What do all of these products have in common?
💡 A field guide to the of the local flora and fauna in the region.
💡 A community garden.
💡 A recipe book for healthy meals using only 5 ingredients.
💡 A tourist handbook of the ‘hidden gems’ of the city.
💡 A podcast featuring community stories of hope.
💡 A published paper in a professional magazine around how to protect the local wetlands.
They are ALL authentic products created by students to demonstrate learning, and make a difference in their community.
More importantly- they were ALL completed in classrooms that look no different than yours.
Last week, I discussed the implications of Chat GPT, and what it means for assessment.
Some districts are clinging even tighter to outdated forms of assessments.
But other, more courageous educators and schools, are using it as a pretext to design more authentic experiences (like the ones listed above); and to task students with creating authentic products that demonstrate their learning.
I sincerely hope you will as well.
Here’s where to start…
What learning experience are you currently undergoing? How have you tasked students to demonstrate what they learned?
A paper/pencil exam? A powerpoint presentation? A poster to hang up on the wall?
These forms of assessment are more for us to checkoff mandated learning standards, but they are NOT ones that engage learners, and make a noticeable impact in the communities in which they live.
To develop more authentic assessments and products for learning experiences, here are 5 questions to ask:
- Does the assessment/product allow for student voice/choice? Is there flexibility in the content students include in their final product? Whether it’s a podcast or field guide, include learners in the conversation, and chances are their product will be infinitely better than the one you have envisioned.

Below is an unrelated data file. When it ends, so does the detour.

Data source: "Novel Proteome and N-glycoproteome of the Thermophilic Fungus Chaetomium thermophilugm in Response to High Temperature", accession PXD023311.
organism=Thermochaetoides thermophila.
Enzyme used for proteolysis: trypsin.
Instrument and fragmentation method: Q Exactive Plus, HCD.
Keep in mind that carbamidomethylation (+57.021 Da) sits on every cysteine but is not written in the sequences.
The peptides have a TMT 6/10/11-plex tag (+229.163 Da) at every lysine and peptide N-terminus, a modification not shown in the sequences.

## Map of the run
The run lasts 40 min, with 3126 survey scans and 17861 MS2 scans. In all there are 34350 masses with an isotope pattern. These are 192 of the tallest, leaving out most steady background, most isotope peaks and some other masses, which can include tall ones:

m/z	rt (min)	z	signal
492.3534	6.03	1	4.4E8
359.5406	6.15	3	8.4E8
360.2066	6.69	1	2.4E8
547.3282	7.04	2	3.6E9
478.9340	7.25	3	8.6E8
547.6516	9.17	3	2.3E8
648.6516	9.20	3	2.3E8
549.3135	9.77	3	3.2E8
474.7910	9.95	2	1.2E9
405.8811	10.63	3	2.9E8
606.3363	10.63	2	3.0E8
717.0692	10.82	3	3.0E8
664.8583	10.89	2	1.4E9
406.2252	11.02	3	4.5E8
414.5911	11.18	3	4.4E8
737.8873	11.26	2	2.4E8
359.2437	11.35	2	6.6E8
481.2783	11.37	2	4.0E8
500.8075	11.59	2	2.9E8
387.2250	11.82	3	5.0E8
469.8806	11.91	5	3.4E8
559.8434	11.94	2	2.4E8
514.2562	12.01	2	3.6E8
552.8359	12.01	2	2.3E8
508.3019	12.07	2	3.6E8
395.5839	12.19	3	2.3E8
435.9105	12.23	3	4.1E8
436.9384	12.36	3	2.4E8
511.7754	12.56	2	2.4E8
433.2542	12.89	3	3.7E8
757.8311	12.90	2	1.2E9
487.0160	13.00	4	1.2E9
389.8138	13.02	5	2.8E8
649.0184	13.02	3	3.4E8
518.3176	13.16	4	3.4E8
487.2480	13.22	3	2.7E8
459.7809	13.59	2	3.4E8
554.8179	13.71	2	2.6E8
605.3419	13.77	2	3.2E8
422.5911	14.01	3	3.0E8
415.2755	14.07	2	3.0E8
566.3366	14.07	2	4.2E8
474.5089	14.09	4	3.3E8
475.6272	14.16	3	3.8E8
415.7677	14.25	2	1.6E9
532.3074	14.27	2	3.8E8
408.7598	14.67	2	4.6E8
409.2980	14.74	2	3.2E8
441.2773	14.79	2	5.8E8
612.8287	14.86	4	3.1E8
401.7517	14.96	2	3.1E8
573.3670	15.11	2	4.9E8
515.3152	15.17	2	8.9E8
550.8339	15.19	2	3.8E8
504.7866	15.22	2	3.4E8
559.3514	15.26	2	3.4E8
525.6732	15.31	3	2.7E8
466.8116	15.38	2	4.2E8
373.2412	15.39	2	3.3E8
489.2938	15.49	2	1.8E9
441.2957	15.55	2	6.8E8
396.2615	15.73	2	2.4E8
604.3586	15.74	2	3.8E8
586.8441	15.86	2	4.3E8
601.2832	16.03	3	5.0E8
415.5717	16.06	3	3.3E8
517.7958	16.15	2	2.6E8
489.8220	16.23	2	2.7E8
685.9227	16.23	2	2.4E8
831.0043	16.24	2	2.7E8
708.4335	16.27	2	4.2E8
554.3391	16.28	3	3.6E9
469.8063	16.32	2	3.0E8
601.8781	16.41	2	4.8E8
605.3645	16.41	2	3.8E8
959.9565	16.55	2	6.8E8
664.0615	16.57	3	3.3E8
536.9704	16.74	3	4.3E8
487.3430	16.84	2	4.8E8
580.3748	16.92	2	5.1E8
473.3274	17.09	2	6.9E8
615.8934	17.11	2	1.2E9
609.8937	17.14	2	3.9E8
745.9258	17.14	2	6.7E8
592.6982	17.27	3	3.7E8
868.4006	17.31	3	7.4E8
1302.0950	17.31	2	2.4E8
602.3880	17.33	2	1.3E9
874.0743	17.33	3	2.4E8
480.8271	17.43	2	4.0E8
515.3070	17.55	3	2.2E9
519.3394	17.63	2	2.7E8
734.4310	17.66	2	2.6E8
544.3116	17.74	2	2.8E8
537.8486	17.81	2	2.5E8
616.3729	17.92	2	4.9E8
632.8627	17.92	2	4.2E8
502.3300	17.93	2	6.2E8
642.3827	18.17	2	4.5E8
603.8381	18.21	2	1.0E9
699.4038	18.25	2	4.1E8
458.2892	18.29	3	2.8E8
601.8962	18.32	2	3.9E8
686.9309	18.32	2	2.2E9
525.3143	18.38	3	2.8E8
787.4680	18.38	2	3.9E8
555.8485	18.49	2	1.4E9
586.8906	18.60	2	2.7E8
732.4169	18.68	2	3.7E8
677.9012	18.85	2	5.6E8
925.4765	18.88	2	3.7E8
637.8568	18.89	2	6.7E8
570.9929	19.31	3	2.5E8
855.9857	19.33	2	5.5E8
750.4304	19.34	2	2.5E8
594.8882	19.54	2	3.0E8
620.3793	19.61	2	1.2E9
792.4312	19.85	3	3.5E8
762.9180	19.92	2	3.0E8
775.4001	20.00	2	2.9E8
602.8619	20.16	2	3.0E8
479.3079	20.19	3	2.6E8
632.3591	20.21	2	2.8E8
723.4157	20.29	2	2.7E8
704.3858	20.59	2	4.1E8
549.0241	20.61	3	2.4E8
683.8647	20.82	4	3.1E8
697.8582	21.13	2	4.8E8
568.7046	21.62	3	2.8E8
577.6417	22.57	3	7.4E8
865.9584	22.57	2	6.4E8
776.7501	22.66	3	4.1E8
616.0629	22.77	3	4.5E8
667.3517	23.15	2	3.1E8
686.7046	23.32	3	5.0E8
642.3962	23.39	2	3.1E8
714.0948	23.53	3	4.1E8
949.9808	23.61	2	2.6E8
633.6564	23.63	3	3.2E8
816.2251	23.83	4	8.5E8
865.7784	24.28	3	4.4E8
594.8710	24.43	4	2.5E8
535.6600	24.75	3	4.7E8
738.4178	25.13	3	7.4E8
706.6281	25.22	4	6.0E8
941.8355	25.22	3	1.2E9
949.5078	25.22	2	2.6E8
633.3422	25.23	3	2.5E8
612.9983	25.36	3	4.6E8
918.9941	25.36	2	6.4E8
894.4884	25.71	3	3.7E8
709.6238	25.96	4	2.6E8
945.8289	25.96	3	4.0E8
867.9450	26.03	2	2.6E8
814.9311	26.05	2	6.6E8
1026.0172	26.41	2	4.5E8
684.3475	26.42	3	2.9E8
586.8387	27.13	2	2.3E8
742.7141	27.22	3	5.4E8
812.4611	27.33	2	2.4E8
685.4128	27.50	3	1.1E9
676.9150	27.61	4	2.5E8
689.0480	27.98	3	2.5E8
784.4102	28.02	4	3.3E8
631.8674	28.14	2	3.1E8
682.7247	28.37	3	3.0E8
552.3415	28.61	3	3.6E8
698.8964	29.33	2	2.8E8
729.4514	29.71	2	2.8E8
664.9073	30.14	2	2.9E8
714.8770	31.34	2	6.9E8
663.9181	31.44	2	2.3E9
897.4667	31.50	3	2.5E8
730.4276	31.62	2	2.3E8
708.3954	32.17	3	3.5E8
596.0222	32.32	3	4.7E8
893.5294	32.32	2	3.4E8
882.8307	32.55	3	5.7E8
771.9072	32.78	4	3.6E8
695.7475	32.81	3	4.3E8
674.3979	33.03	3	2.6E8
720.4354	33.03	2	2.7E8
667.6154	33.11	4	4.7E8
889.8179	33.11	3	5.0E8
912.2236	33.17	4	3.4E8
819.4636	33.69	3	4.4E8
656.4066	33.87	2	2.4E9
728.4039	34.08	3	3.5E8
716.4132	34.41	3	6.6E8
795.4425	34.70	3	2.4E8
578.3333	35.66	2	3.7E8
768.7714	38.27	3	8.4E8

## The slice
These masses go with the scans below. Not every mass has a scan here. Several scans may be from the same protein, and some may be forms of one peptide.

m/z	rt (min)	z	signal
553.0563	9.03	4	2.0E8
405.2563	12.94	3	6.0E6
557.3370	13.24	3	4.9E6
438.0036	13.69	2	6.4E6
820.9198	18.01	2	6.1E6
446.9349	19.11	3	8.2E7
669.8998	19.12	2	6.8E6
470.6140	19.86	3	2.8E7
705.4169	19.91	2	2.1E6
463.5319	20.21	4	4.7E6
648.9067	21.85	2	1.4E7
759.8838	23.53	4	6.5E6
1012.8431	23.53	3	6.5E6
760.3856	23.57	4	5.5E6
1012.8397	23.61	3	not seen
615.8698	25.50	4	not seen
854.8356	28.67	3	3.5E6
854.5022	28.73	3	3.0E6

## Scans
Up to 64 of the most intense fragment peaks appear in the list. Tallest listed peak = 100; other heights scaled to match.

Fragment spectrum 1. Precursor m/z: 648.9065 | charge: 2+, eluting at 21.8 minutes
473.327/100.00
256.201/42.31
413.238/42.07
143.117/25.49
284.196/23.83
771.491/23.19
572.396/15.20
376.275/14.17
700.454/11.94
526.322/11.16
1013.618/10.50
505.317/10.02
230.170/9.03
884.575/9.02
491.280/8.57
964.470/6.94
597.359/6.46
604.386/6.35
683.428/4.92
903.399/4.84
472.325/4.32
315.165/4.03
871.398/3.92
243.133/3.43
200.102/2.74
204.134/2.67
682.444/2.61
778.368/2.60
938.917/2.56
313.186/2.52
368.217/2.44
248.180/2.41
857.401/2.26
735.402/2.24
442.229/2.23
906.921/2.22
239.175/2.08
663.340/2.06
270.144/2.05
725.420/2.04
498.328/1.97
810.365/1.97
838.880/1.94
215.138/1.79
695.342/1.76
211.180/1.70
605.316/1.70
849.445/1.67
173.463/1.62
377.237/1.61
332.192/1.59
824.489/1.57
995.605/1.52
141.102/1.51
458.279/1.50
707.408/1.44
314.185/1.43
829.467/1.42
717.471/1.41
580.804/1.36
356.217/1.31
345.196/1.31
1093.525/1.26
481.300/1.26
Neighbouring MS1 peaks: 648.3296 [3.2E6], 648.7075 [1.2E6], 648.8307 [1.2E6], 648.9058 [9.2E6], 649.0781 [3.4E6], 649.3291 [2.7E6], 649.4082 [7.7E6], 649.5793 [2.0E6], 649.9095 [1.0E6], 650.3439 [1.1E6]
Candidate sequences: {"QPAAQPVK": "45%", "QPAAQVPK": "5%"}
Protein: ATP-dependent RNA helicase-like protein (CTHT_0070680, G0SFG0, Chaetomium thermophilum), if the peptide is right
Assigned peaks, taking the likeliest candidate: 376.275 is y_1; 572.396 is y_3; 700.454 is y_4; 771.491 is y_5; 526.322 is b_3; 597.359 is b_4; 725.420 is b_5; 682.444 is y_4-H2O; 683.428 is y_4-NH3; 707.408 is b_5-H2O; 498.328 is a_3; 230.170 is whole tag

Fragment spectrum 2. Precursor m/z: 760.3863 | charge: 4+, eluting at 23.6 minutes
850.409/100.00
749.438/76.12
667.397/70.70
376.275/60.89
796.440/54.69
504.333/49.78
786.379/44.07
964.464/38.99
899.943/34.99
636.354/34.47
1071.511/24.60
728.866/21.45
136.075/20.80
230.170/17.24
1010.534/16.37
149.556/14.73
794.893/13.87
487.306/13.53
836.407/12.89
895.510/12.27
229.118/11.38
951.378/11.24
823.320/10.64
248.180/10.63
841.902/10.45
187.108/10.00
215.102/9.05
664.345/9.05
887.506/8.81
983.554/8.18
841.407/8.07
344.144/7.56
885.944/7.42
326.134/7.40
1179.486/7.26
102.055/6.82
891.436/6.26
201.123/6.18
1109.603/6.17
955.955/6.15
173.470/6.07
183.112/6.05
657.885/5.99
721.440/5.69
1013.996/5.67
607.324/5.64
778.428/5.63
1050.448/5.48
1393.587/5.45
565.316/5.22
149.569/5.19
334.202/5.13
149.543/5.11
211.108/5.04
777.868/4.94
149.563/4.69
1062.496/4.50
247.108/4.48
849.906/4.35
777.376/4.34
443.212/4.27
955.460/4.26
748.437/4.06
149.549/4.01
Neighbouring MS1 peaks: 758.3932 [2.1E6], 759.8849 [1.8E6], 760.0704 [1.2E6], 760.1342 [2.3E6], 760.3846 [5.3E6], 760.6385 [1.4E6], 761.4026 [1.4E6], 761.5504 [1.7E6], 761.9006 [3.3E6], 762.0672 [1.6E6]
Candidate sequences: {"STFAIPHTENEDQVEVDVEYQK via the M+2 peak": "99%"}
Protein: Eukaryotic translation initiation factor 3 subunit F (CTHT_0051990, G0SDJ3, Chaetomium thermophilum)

- Is the assessment/product authentic? Are you asking learners to develop something that can serve a purpose in the real world? The best way to answer this question is to consider where their product/assessment will go when it’s complete. If it will remain locked away in a file, or end up in the school dumpster, it probably isn’t every very authentic. If it will live on as a website, blog, or in an academic journal or museum, it will be far more worthwhile.
- Is the assessment/product presented to an audience? Who is the audience for your student’s assessment/final products? If designing a bridge, it might be engineers; if writing a book, it could be younger peers who visit the local library. Identify an audience for student work outside of the walls of the classroom and chances are it will be more meaningful.
- Is the assessment/product appropriate for the learning experience goals/understandings? If students are learning about advanced physics concepts by investigating local amusement parks, you wouldn’t have them write a book on what they learned; but rather, have them use their new understanding to design their own. Think of how professionals in the real world work in your field, and design learning experiences that ask students to do the same.
And finally, the resource you’ve been looking for years to find…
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To your success in ditching the paper/pencil exam!